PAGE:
A lawsuit challenging the country’s largest private school choice program saw a significant setback today, as a Leon County circuit judge ruled the groups behind the case did not have standing to bring the lawsuit.
The statewide teachers union, the Florida PTA, the Florida School Boards Association and other groups filed the lawsuit in August, arguing the tax credit scholarship program unconstitutionally created a “parallel” system of publicly supported schools and violated a state constitutional provision barring state aid for religious institutions.
Judge George Reynolds, however, dismissed the case this morning. The plaintiffs, he ruled, could not show the scholarships harm public schools, and could not challenge the program as taxpayers because it is not funded through the state budget.
Claims the lawsuit would harm public schools were purely “speculative,” Reynolds wrote, siding with arguments made by lawyers for the state and parents who intervened in the case. The plaintiffs could not show the program would hurt school districts’ per-pupil funding, or result in “any adverse impact on the quality of education” in public schools.
In a statement, Bishop Victory Curry, a Miami pastor and a leader of the campaign against the lawsuit, welcomed the ruling.
“By dismissing the legal challenge to the scholarship program, Judge Reynolds affirmed that it is a valuable tool that can continue to change thousands of children’s lives for the better, and our communities and our state along with them,” he said.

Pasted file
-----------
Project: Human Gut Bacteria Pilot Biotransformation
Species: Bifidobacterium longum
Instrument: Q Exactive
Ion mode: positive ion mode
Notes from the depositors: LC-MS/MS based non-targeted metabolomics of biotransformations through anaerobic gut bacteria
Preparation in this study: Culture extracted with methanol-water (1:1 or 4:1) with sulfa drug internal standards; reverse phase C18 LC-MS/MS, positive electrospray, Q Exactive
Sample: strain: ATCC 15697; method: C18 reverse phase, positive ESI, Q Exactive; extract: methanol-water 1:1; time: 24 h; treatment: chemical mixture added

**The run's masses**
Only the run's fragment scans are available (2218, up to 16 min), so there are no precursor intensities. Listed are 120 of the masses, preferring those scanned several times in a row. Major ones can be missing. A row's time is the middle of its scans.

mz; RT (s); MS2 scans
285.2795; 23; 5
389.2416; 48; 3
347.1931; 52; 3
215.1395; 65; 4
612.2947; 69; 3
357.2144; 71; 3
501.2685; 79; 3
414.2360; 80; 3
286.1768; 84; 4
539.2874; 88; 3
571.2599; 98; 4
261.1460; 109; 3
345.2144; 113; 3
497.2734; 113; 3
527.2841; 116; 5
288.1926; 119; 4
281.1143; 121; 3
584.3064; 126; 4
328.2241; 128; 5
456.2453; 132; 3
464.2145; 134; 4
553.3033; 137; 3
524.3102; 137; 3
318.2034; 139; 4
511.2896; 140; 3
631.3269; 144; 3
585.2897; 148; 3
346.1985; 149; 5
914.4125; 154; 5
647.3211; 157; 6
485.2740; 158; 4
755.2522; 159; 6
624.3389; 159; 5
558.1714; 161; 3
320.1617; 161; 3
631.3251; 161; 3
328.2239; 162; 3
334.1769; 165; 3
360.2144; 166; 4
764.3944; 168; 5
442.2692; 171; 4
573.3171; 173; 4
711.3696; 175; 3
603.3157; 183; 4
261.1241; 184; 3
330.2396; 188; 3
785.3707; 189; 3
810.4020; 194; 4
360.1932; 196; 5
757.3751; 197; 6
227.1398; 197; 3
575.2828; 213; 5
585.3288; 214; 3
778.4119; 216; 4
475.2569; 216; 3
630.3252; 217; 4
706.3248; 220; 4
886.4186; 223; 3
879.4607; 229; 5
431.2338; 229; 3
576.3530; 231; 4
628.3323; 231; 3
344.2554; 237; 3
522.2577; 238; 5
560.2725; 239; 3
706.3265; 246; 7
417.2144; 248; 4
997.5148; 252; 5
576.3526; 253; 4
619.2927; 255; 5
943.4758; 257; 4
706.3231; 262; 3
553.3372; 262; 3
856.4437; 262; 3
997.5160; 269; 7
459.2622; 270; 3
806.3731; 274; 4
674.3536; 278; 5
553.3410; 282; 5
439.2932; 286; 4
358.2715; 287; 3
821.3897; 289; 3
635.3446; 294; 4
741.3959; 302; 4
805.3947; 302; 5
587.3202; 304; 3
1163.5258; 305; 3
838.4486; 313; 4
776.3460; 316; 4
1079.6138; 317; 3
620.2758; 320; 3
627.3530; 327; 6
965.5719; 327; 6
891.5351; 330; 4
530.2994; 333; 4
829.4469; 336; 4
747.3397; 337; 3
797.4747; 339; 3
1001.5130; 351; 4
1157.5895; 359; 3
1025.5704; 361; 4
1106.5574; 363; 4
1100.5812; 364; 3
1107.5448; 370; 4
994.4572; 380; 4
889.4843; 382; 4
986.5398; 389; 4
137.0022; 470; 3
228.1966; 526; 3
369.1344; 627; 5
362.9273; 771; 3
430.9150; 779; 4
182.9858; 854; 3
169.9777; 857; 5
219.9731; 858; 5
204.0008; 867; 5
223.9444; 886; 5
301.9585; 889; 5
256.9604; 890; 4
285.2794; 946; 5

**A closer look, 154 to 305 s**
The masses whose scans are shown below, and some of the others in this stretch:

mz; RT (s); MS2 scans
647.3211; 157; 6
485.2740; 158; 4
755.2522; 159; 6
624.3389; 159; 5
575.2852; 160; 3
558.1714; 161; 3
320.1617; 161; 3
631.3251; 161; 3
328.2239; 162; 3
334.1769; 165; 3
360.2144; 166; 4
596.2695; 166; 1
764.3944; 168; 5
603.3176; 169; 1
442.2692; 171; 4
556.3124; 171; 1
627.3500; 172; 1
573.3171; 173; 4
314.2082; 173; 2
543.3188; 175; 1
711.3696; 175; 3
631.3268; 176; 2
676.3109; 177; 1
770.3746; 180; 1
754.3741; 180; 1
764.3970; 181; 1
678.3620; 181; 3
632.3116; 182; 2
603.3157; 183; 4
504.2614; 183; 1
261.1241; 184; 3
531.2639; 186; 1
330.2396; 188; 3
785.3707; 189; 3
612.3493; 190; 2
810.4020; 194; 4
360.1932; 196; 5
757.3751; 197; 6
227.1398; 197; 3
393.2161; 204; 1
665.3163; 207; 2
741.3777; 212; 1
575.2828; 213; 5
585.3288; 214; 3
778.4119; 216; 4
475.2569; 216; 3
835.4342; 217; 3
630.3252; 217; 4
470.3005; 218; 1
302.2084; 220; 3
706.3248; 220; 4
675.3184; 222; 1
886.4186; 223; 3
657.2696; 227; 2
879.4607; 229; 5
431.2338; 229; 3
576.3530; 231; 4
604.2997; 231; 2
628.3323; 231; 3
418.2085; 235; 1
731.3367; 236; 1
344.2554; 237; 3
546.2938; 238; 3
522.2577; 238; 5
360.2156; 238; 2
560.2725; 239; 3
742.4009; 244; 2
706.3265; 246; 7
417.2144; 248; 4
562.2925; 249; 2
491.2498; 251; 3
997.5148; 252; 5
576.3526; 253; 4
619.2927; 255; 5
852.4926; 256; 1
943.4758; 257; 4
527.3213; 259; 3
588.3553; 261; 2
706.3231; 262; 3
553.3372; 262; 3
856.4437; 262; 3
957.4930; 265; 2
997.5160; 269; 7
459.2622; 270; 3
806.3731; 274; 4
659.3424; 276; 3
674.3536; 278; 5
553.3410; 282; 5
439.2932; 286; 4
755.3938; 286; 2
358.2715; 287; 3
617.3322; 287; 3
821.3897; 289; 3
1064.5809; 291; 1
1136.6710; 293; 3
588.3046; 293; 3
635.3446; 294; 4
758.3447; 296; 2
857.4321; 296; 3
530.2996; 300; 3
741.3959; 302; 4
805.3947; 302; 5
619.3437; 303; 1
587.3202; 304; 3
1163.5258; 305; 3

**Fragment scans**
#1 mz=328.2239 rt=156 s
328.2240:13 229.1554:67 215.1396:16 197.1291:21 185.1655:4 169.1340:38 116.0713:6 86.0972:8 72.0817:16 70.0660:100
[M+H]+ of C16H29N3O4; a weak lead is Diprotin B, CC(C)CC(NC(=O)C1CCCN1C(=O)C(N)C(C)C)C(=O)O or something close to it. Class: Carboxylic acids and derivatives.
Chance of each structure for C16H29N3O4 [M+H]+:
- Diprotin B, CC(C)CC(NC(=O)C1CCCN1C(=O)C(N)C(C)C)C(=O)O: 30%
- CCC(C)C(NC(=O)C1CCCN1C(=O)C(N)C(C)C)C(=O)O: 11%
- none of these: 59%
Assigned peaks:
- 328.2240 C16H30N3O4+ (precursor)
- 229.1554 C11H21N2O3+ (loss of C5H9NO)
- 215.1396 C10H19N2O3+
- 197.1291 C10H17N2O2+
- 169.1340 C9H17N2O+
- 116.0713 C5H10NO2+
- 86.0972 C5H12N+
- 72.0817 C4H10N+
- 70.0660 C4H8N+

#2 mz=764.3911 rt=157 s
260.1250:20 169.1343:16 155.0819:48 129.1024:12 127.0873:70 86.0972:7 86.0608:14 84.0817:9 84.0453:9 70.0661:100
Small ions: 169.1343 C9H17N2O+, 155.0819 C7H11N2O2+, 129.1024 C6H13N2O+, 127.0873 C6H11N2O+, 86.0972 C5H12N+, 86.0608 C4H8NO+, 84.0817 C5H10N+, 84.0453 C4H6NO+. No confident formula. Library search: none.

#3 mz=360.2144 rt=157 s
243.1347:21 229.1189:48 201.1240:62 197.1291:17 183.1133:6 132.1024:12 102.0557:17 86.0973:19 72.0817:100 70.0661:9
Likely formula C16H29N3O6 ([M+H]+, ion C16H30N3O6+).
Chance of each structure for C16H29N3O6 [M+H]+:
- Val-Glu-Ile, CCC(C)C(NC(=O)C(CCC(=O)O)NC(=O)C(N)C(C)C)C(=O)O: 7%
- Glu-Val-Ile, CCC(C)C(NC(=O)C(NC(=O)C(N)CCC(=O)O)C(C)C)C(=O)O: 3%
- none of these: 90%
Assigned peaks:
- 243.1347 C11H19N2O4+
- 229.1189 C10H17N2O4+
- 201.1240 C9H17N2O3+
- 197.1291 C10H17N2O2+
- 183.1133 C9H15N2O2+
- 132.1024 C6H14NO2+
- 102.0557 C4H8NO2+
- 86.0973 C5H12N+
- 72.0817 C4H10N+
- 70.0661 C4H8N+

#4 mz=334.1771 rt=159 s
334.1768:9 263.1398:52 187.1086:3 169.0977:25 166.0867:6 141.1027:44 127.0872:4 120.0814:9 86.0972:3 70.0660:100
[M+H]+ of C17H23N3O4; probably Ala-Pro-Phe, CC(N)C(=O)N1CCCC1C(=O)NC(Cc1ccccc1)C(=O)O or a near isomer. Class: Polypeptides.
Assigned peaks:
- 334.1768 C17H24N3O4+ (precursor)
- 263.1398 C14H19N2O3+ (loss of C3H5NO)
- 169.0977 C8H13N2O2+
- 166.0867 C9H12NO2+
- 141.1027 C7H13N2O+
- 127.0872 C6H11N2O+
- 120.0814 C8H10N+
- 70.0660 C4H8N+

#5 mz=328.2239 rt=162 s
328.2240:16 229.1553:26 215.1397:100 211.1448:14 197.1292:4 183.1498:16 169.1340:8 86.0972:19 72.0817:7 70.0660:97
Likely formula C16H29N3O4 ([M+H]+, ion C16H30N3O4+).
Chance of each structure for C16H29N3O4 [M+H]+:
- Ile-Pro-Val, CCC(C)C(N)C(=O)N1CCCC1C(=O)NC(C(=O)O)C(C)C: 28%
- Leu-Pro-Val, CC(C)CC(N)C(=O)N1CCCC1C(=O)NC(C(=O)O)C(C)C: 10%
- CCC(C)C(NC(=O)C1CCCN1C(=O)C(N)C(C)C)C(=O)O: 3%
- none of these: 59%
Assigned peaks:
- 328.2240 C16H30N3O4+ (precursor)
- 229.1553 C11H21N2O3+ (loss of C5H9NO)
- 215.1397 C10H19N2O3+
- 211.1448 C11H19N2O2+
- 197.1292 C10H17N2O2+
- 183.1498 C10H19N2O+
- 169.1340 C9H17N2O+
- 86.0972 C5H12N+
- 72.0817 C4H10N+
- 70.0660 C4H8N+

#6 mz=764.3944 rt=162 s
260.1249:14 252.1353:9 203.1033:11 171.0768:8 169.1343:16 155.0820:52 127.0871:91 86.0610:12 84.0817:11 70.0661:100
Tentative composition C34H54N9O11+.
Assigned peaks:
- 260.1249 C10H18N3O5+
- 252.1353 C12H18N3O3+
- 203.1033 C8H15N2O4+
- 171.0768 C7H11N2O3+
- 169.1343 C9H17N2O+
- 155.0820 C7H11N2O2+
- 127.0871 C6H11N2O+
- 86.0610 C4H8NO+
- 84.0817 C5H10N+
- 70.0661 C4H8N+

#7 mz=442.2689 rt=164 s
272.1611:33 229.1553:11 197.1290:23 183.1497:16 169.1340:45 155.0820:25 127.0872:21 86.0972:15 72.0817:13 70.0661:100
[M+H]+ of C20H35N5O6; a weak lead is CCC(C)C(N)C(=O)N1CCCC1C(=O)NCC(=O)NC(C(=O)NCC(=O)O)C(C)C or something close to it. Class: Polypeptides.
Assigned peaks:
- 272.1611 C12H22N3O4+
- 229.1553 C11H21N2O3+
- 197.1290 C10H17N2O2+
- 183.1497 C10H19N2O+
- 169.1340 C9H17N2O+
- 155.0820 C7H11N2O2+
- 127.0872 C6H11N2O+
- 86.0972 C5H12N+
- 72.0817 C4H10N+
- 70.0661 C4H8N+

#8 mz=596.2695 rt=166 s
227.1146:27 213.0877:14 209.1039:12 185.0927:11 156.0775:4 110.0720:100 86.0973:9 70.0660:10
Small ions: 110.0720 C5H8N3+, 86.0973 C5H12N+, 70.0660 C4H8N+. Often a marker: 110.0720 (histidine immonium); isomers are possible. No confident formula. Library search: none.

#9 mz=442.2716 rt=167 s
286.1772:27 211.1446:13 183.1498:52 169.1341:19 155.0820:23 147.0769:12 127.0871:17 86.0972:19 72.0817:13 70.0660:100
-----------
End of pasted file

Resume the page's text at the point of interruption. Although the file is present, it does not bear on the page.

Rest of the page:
Step Up For Students, which co-hosts this blog and employs the author of the post, administers tax credit scholarships for nearly 70,000 low-income students.
Joanne McCall, a vice president of the Florida Education Association and the lead plaintiff in the case, has previously intimated she would appeal the issue all the way to the state Supreme Court, if necessary.
In a statement quoted by the Tampa Bay Times’ Gradebook blog, McCall said she was disappointed in the ruling, and again likened the 14-year-old scholarship program to a separate voucher program the union successfully challenged in 2006.
Olivia Schaeffer, a scholarship parent who had intervened in the lawsuit to support the program, said the ruling bodes well for the educational plans she and her husband have set for their children.
“The scholarships have allowed us to put them in the schools that we know work best for them, and where we know they are getting the education they need to succeed in life,” she said. “We know there is still a long road ahead, but after today we feel stronger and more hopeful.”
Today’s ruling in many ways echoes an earlier lawsuit challenging Florida’s newest school choice legislation. In that case, a judge also ruled the groups challenging the program could not show it harmed public schools.
Photo via Chris Potter.